Lily is an undocumented worker at a long-term care facility in Toronto, who was denied the COVID vaccine.
“I am on the frontlines every day just like everyone else who lives and works in the home but while they are now better protected from the virus, I am not,” she told a webinar today that was organized by the Migrant Rights Network.
“Undocumented workers are already denied access to healthcare, housing, social services and legal rights. Now we are being denied the COVID vaccine,” said Lily.
Samira, is an undocumented migrant in Montreal, who is the primary caregiver for her ill mother.
“The curfew in Quebec means I am afraid to go out in case I get stopped by the police and asked for ID. My mother is in the most at-risk category for COVID but we don’t even know if she will get the vaccine because we have no status,” she said.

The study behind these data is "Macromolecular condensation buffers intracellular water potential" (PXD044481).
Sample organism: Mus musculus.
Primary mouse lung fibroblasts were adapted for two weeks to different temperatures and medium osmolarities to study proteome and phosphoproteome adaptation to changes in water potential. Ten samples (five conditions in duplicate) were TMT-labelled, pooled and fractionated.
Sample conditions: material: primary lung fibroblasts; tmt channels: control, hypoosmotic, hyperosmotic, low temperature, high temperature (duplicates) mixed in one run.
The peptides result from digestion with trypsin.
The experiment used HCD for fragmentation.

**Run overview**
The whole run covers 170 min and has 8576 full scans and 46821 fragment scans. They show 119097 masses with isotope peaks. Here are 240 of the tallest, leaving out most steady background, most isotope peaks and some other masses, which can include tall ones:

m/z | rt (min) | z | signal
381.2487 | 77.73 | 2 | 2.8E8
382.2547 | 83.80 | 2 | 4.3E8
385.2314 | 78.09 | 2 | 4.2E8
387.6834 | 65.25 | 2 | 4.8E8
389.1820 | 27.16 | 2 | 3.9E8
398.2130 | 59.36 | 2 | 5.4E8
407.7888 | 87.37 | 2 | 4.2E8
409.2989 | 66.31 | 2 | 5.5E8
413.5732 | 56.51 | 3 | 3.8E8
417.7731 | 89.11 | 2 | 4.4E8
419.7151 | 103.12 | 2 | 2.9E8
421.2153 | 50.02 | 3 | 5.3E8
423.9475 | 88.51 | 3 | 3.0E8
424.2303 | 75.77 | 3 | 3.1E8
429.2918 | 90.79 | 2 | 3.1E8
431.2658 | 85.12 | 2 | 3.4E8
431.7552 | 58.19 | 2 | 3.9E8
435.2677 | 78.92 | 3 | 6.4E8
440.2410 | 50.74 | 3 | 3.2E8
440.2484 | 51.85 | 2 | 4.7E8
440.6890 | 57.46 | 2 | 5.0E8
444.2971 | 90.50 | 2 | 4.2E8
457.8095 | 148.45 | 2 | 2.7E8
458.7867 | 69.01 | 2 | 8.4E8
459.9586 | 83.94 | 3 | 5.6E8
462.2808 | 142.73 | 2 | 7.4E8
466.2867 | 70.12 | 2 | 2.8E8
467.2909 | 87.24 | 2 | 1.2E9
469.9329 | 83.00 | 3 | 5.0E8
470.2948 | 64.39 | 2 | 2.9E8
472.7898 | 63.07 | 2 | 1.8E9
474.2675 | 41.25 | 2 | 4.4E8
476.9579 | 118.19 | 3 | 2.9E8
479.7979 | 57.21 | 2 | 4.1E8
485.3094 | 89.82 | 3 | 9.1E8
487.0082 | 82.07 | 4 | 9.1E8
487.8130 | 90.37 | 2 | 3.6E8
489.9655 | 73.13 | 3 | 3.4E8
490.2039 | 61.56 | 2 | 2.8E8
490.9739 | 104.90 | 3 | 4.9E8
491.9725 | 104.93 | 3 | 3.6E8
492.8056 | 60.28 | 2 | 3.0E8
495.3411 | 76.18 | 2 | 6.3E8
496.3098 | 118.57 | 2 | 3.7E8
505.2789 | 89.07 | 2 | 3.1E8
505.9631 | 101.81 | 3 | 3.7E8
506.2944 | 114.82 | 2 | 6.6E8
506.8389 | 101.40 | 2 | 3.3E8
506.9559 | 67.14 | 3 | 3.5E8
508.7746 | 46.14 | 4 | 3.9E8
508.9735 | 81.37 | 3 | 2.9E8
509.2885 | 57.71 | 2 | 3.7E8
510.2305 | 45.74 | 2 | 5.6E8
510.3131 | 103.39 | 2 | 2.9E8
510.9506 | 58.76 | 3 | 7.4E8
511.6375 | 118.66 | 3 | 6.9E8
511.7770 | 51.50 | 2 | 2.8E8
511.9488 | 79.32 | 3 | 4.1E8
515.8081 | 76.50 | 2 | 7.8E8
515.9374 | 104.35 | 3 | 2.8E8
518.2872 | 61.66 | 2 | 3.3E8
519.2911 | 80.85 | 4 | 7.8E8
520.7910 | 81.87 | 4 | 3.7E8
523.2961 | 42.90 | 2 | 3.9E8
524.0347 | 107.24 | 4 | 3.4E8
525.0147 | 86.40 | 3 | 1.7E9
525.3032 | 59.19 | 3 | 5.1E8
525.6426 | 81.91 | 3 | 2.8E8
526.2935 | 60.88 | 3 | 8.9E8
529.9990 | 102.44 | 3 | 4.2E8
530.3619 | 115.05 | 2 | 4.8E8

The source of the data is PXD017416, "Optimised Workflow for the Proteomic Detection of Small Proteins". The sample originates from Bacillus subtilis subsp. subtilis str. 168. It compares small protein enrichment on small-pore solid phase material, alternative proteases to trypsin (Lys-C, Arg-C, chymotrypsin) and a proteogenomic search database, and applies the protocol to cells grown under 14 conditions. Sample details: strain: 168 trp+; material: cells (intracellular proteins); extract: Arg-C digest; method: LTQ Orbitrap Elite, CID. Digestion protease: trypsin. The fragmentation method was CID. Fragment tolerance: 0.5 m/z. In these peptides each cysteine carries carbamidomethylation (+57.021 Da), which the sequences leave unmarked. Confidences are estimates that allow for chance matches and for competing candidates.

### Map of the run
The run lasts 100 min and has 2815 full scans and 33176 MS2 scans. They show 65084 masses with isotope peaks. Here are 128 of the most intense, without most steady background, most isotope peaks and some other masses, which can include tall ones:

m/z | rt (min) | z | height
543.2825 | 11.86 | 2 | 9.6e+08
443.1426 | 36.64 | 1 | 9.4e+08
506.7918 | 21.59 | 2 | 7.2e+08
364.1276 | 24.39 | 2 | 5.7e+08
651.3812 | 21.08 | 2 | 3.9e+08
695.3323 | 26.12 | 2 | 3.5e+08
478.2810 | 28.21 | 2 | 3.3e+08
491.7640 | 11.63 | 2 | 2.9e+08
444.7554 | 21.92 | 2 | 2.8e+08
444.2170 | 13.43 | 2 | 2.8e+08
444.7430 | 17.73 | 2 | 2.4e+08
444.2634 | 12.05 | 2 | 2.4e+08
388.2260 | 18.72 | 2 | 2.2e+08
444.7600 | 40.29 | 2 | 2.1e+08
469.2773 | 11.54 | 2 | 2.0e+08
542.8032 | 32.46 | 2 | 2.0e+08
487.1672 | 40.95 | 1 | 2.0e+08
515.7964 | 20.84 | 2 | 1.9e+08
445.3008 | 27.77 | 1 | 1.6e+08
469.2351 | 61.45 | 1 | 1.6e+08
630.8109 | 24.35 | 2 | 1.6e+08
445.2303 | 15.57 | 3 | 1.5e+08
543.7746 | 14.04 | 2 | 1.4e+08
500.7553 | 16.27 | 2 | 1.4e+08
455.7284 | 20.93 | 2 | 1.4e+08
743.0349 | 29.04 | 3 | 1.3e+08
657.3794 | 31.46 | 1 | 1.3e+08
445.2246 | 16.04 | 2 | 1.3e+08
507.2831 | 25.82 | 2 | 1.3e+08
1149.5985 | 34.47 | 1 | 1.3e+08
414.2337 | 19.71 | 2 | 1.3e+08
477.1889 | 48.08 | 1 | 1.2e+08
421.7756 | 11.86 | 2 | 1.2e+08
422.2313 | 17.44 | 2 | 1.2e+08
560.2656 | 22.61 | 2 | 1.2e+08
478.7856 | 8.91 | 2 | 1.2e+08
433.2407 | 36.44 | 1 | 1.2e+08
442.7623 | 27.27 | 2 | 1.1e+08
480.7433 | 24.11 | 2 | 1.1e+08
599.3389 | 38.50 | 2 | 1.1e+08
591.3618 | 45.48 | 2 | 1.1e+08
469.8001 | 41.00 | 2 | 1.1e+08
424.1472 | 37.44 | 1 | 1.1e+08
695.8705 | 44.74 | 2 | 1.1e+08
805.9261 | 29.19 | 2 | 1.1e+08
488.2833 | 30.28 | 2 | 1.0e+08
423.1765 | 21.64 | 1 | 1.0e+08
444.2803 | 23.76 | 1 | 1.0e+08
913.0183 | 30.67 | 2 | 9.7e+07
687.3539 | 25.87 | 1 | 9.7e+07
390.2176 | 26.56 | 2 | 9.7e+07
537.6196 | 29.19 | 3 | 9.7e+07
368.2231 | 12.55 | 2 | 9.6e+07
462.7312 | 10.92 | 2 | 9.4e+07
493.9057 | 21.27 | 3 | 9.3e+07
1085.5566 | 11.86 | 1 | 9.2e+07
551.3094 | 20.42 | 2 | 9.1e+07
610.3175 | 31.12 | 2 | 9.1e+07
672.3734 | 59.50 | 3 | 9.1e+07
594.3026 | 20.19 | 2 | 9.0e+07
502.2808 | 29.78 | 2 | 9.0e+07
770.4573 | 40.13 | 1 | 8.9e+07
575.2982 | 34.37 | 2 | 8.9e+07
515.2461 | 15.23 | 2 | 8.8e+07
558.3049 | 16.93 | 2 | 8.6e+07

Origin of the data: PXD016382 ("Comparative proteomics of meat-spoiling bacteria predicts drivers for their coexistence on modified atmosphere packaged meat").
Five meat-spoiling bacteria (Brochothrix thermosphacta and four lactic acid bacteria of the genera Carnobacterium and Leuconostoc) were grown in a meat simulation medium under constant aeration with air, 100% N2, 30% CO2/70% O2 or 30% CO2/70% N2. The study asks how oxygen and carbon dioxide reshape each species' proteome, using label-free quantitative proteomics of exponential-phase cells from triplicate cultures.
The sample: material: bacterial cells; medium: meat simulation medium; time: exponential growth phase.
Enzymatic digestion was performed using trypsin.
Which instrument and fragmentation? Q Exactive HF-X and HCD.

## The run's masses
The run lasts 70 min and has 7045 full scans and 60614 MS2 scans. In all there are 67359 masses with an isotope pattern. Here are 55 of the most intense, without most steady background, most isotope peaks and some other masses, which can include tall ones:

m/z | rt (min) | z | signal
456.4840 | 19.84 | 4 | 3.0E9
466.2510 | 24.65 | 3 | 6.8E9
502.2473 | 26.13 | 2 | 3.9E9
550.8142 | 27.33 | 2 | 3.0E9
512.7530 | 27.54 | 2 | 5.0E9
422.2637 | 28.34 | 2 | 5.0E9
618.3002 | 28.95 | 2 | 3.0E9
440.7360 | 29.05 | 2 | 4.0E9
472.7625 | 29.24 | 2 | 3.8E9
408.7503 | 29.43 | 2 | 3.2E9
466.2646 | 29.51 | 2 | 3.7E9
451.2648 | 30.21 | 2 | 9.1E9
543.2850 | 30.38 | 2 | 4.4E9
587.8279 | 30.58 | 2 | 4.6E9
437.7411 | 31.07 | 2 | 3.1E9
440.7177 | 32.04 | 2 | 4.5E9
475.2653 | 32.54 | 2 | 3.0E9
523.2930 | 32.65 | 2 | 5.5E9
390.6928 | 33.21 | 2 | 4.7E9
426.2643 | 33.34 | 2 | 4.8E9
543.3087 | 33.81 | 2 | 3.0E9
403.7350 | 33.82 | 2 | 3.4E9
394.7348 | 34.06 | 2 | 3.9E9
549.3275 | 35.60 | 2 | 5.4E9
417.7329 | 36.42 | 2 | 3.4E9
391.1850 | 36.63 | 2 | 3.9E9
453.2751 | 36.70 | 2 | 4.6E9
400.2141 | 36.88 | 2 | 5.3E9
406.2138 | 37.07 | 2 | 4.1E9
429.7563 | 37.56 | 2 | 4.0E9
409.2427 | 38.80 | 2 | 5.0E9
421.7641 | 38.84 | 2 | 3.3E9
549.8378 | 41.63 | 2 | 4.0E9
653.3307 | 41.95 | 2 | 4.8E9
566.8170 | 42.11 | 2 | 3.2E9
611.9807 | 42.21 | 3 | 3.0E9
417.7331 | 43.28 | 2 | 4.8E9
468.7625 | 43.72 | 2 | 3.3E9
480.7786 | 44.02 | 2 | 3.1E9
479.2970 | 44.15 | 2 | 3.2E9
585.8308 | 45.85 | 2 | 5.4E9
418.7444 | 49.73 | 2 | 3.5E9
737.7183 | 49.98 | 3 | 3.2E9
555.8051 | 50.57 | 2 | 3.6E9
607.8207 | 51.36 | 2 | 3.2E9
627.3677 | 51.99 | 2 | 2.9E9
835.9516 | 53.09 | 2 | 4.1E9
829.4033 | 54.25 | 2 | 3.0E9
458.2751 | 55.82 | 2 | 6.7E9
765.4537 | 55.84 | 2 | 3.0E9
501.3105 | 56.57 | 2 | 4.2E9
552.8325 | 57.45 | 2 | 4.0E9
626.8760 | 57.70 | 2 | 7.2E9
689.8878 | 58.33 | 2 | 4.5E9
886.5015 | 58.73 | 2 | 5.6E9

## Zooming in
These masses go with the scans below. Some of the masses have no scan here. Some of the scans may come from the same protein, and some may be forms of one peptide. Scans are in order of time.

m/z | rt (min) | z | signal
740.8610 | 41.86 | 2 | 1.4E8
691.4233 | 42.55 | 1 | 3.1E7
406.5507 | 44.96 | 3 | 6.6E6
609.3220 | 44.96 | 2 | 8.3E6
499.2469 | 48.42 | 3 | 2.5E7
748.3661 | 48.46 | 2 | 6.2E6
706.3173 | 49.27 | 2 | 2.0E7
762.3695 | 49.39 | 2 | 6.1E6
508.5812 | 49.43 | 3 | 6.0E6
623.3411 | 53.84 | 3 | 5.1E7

These are but some of the stories behind a push by the Migrant Rights Network along with leading doctors, health policy experts, and labour leaders, who are calling for immediate action to ensure that all migrant and undocumented residents of Canada are able to be vaccinated.
An open letter to the Canadian government and provincial premiers, signed by 270 organizations released today, outlined specific measures for the COVID-19 vaccine to be accessible to migrant workers and the undocumented in Canada.
- Vaccination must be provided free of charge;
- Vaccination must not require a health card or health coverage;